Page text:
Junior goes for Goldwater, wins
First UVM student in years
Published: Thursday, April 19, 2012
Updated: Wednesday, April 18, 2012 22:04
With three science and engineering students honored for their achievements this spring, the University has become a force in the collegiate research community.
Junior biochemistry major Susan Leggett received the Goldwater Scholar Award, which recognizes outstanding student research in the science, technology, engineering and mathematic disciplines.
“Winning this award has definitely made my academic efforts and dedication to research worthwhile,” Leggett said. “I was ecstatic when I found out that I was chosen as a 2012 Goldwater Scholar.”
Universities across the country can nominate up to four students who have GPAs above a 3.85 and significant research experience, according to University Communications.
Winners receive a financial aid scholarship of up to $7,500 a year in college expenses and the honor of national recognition, Leggett said. This year, only 282 students were awarded the scholarship nationwide.
Leggett said she has worked with research groups since her first year at UVM and became particularly interested in analytical chemistry techniques.
She is currently conducting research on lung fibrosis in the Department of Pathology at the College of Medicine with Dr. Yvonne Janssen-Heininger and recently co-authored a publication in the American Journal of Respiratory Cell and Molecular Biology.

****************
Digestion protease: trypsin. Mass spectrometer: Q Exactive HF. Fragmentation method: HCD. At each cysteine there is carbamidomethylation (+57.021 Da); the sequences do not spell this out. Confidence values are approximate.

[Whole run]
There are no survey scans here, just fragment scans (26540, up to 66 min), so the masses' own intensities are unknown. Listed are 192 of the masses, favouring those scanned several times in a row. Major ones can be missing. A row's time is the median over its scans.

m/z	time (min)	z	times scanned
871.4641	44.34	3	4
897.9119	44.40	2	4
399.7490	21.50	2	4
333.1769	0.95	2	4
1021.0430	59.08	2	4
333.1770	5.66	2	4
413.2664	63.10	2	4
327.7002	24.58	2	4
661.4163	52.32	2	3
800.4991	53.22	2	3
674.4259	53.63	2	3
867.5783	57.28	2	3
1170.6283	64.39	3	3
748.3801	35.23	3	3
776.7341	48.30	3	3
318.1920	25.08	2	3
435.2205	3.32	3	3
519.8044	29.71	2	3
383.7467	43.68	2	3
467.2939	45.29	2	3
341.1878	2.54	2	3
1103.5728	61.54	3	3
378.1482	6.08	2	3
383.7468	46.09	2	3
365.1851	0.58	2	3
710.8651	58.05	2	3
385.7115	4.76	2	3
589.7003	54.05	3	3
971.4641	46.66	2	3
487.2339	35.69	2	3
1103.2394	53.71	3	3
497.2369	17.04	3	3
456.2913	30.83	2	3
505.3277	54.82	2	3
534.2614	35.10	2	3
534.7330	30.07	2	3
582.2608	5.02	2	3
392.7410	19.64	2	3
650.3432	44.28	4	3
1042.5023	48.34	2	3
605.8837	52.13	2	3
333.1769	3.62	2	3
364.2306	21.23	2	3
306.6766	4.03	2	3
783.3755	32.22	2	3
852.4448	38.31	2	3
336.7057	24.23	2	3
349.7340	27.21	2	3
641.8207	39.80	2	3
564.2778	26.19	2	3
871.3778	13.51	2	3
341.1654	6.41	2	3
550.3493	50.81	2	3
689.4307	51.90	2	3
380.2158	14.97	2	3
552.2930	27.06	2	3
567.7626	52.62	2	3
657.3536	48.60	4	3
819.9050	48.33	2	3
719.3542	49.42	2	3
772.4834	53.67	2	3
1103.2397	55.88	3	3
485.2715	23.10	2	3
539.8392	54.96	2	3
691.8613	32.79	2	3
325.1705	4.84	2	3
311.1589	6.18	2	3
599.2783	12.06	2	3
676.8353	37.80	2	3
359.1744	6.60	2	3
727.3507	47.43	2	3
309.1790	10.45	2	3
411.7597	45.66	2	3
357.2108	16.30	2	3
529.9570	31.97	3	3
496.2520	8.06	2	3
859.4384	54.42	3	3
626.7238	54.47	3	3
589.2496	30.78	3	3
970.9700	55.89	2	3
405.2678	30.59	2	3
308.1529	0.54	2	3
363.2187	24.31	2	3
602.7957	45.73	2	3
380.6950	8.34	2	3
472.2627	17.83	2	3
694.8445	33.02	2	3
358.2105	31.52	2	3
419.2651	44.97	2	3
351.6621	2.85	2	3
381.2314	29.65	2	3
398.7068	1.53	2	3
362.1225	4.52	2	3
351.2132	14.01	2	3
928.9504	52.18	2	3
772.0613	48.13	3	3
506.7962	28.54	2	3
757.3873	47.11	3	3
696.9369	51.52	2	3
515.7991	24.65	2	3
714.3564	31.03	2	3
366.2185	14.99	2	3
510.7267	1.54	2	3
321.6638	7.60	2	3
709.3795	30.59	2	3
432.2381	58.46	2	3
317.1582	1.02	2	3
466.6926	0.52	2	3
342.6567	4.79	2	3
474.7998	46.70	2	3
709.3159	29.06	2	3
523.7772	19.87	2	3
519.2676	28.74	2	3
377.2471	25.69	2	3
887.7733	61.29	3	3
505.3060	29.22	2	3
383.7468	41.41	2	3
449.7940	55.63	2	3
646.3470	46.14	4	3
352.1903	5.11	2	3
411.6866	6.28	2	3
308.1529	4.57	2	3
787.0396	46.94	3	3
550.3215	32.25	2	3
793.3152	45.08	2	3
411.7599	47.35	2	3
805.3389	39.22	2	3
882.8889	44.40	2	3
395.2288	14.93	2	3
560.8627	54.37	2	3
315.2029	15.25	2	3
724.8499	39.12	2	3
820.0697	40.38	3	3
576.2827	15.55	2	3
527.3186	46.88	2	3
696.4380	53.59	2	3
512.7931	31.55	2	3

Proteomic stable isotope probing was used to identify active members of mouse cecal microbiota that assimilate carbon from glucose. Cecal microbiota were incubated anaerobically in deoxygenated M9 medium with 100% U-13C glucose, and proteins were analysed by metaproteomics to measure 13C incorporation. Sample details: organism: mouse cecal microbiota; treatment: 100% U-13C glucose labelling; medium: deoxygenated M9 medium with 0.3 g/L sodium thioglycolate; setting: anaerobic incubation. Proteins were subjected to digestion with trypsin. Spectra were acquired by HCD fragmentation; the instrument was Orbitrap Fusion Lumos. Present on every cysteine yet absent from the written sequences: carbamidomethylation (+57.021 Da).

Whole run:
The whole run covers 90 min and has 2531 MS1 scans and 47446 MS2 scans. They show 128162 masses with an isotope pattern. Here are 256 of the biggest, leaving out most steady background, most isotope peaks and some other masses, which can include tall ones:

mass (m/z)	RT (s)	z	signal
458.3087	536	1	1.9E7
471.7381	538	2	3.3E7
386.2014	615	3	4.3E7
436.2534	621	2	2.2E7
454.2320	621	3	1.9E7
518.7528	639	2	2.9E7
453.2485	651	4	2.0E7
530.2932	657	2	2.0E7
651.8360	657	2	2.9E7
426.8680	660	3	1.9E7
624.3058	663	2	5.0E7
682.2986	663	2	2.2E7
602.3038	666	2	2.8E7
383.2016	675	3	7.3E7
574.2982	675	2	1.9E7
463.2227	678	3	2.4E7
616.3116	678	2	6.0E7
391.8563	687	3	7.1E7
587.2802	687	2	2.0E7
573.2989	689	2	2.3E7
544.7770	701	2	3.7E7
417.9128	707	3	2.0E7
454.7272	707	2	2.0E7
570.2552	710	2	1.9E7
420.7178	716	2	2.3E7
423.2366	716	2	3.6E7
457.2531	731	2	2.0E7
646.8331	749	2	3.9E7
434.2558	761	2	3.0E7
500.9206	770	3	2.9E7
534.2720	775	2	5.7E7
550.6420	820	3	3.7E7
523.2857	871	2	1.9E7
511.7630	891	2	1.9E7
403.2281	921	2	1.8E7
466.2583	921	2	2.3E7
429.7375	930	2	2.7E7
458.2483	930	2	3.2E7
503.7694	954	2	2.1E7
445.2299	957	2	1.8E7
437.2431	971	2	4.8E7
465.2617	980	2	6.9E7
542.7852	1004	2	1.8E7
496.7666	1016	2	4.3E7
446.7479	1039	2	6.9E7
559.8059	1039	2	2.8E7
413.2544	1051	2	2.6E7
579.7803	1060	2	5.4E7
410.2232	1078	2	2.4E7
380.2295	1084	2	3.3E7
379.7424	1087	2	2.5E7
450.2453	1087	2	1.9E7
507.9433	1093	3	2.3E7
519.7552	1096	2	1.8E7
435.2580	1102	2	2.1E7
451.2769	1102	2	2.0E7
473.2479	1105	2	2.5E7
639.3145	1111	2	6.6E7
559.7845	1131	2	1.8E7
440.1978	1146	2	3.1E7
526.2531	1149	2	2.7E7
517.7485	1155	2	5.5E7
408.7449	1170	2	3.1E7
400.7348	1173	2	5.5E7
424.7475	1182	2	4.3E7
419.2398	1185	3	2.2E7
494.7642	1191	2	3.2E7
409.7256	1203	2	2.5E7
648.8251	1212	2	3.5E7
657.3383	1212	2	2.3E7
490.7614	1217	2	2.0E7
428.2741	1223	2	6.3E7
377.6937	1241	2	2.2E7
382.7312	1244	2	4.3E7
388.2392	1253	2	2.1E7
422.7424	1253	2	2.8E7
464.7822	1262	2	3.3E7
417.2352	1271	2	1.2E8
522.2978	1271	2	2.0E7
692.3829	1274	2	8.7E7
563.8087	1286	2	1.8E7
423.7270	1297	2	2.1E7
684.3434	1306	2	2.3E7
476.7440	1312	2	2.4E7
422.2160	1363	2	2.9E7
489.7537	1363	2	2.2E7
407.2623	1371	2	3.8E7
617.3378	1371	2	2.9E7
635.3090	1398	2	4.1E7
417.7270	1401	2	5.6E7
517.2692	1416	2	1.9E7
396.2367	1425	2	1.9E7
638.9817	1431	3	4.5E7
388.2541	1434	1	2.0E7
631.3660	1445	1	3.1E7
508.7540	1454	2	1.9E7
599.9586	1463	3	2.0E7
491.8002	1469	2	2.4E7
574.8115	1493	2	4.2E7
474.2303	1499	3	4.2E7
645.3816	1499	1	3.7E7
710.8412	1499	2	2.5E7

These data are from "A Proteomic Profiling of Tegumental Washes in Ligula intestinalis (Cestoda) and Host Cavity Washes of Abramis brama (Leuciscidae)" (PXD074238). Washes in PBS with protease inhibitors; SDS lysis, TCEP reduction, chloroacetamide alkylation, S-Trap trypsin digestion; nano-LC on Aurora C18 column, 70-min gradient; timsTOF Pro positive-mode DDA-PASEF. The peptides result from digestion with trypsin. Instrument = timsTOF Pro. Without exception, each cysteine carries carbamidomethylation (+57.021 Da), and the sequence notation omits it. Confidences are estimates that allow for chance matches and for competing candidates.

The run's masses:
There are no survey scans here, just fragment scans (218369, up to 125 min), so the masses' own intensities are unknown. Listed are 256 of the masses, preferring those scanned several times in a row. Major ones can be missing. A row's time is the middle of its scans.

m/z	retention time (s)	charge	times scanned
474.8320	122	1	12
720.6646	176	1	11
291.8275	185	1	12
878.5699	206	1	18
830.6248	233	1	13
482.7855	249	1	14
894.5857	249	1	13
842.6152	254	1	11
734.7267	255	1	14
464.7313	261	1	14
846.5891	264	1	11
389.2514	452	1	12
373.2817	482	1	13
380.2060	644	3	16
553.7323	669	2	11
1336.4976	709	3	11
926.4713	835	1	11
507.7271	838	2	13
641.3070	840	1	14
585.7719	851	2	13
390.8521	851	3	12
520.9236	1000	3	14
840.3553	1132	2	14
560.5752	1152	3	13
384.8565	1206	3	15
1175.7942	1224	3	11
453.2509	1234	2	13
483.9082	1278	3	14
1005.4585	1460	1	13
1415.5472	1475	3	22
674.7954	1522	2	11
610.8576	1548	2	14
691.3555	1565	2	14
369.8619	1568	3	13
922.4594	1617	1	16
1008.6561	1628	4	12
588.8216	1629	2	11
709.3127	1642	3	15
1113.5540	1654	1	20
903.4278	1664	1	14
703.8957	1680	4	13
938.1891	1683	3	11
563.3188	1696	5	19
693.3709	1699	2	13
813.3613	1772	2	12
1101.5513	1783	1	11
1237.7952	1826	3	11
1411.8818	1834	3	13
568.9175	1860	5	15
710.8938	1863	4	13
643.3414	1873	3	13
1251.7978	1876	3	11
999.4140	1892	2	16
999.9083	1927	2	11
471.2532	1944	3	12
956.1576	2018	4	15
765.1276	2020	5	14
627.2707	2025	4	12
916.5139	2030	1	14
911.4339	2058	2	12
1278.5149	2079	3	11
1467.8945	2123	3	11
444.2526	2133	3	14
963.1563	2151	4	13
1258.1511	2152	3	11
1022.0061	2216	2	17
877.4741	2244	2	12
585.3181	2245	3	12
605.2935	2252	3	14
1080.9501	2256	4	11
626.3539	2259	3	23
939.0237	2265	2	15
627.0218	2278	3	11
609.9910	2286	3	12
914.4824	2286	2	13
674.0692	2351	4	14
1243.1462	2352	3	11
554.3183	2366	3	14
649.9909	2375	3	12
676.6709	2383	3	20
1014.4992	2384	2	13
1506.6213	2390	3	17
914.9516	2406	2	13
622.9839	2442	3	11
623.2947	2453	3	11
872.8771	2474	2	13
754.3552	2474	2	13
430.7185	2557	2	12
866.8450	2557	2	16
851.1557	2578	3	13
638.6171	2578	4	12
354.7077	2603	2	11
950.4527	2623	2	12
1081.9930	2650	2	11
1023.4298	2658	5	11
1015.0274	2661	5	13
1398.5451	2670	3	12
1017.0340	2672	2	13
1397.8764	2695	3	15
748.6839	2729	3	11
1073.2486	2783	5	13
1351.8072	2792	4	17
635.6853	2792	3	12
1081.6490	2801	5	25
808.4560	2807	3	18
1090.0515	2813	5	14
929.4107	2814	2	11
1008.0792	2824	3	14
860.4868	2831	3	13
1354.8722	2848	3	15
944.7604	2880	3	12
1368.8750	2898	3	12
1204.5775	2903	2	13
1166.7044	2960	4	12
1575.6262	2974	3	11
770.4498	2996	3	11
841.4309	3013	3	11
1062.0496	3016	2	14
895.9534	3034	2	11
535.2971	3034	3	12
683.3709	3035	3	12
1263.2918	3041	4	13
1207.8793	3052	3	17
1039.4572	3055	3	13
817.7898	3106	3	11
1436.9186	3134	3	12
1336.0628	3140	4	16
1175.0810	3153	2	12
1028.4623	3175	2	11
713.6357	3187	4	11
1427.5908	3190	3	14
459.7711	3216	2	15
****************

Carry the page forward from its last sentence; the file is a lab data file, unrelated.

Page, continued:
Professor Rory Waterman is the UVM adviser for the Goldwater Scholarship Group and helps students apply for the award after they are contacted by Undergraduate Fellowship adviser Britten Chase.
Two biochemistry majors, one biology major and one engineering major were nominated from UVM this year, Waterman said.
Leggett won the award and two other students received honorable mentions, he said.
“We’re excited about it,” Waterman said. “Susan was a great choice and two other students received honorable mentions, which was fantastic for the group of students.”
Leggett is the first UVM student to receive the award in several years, and the UVM community and her advisers are incredibly proud of her, he said.
Junior biochemistry major Kanita Chaudhry and junior mechanical engineering major David Bernstein were the two students who received honorable mentions.
“I’m extremely grateful to have been given the opportunity to participate in the Goldwater Scholarship Competition,” Chaudhry said. “I’m very happy that UVM had an excellent showing.”
Bernstein applied to the Goldwater Scholar Award with a paper about his research concerning antibiotic resistance, and said he was “very happy to be honorably mentioned.”
“I found that UVM offers really good support throughout the application process — Britt Chase and Rory Waterman were always available to help,” Bernstein said. “Overall applying for the Goldwater is a valuable experience even if you aren’t awarded anything, as it forces you to clarify you career goals.”
Leggett also said that applying for the Goldwater Scholarship helped her clarify her career aspirations.
She would like to combine her interests in science and medicine to someday obtain an M.D. or Ph.D. in immunology, conduct research in a clinical immunodiagnostic research laboratory and teach at a medical university.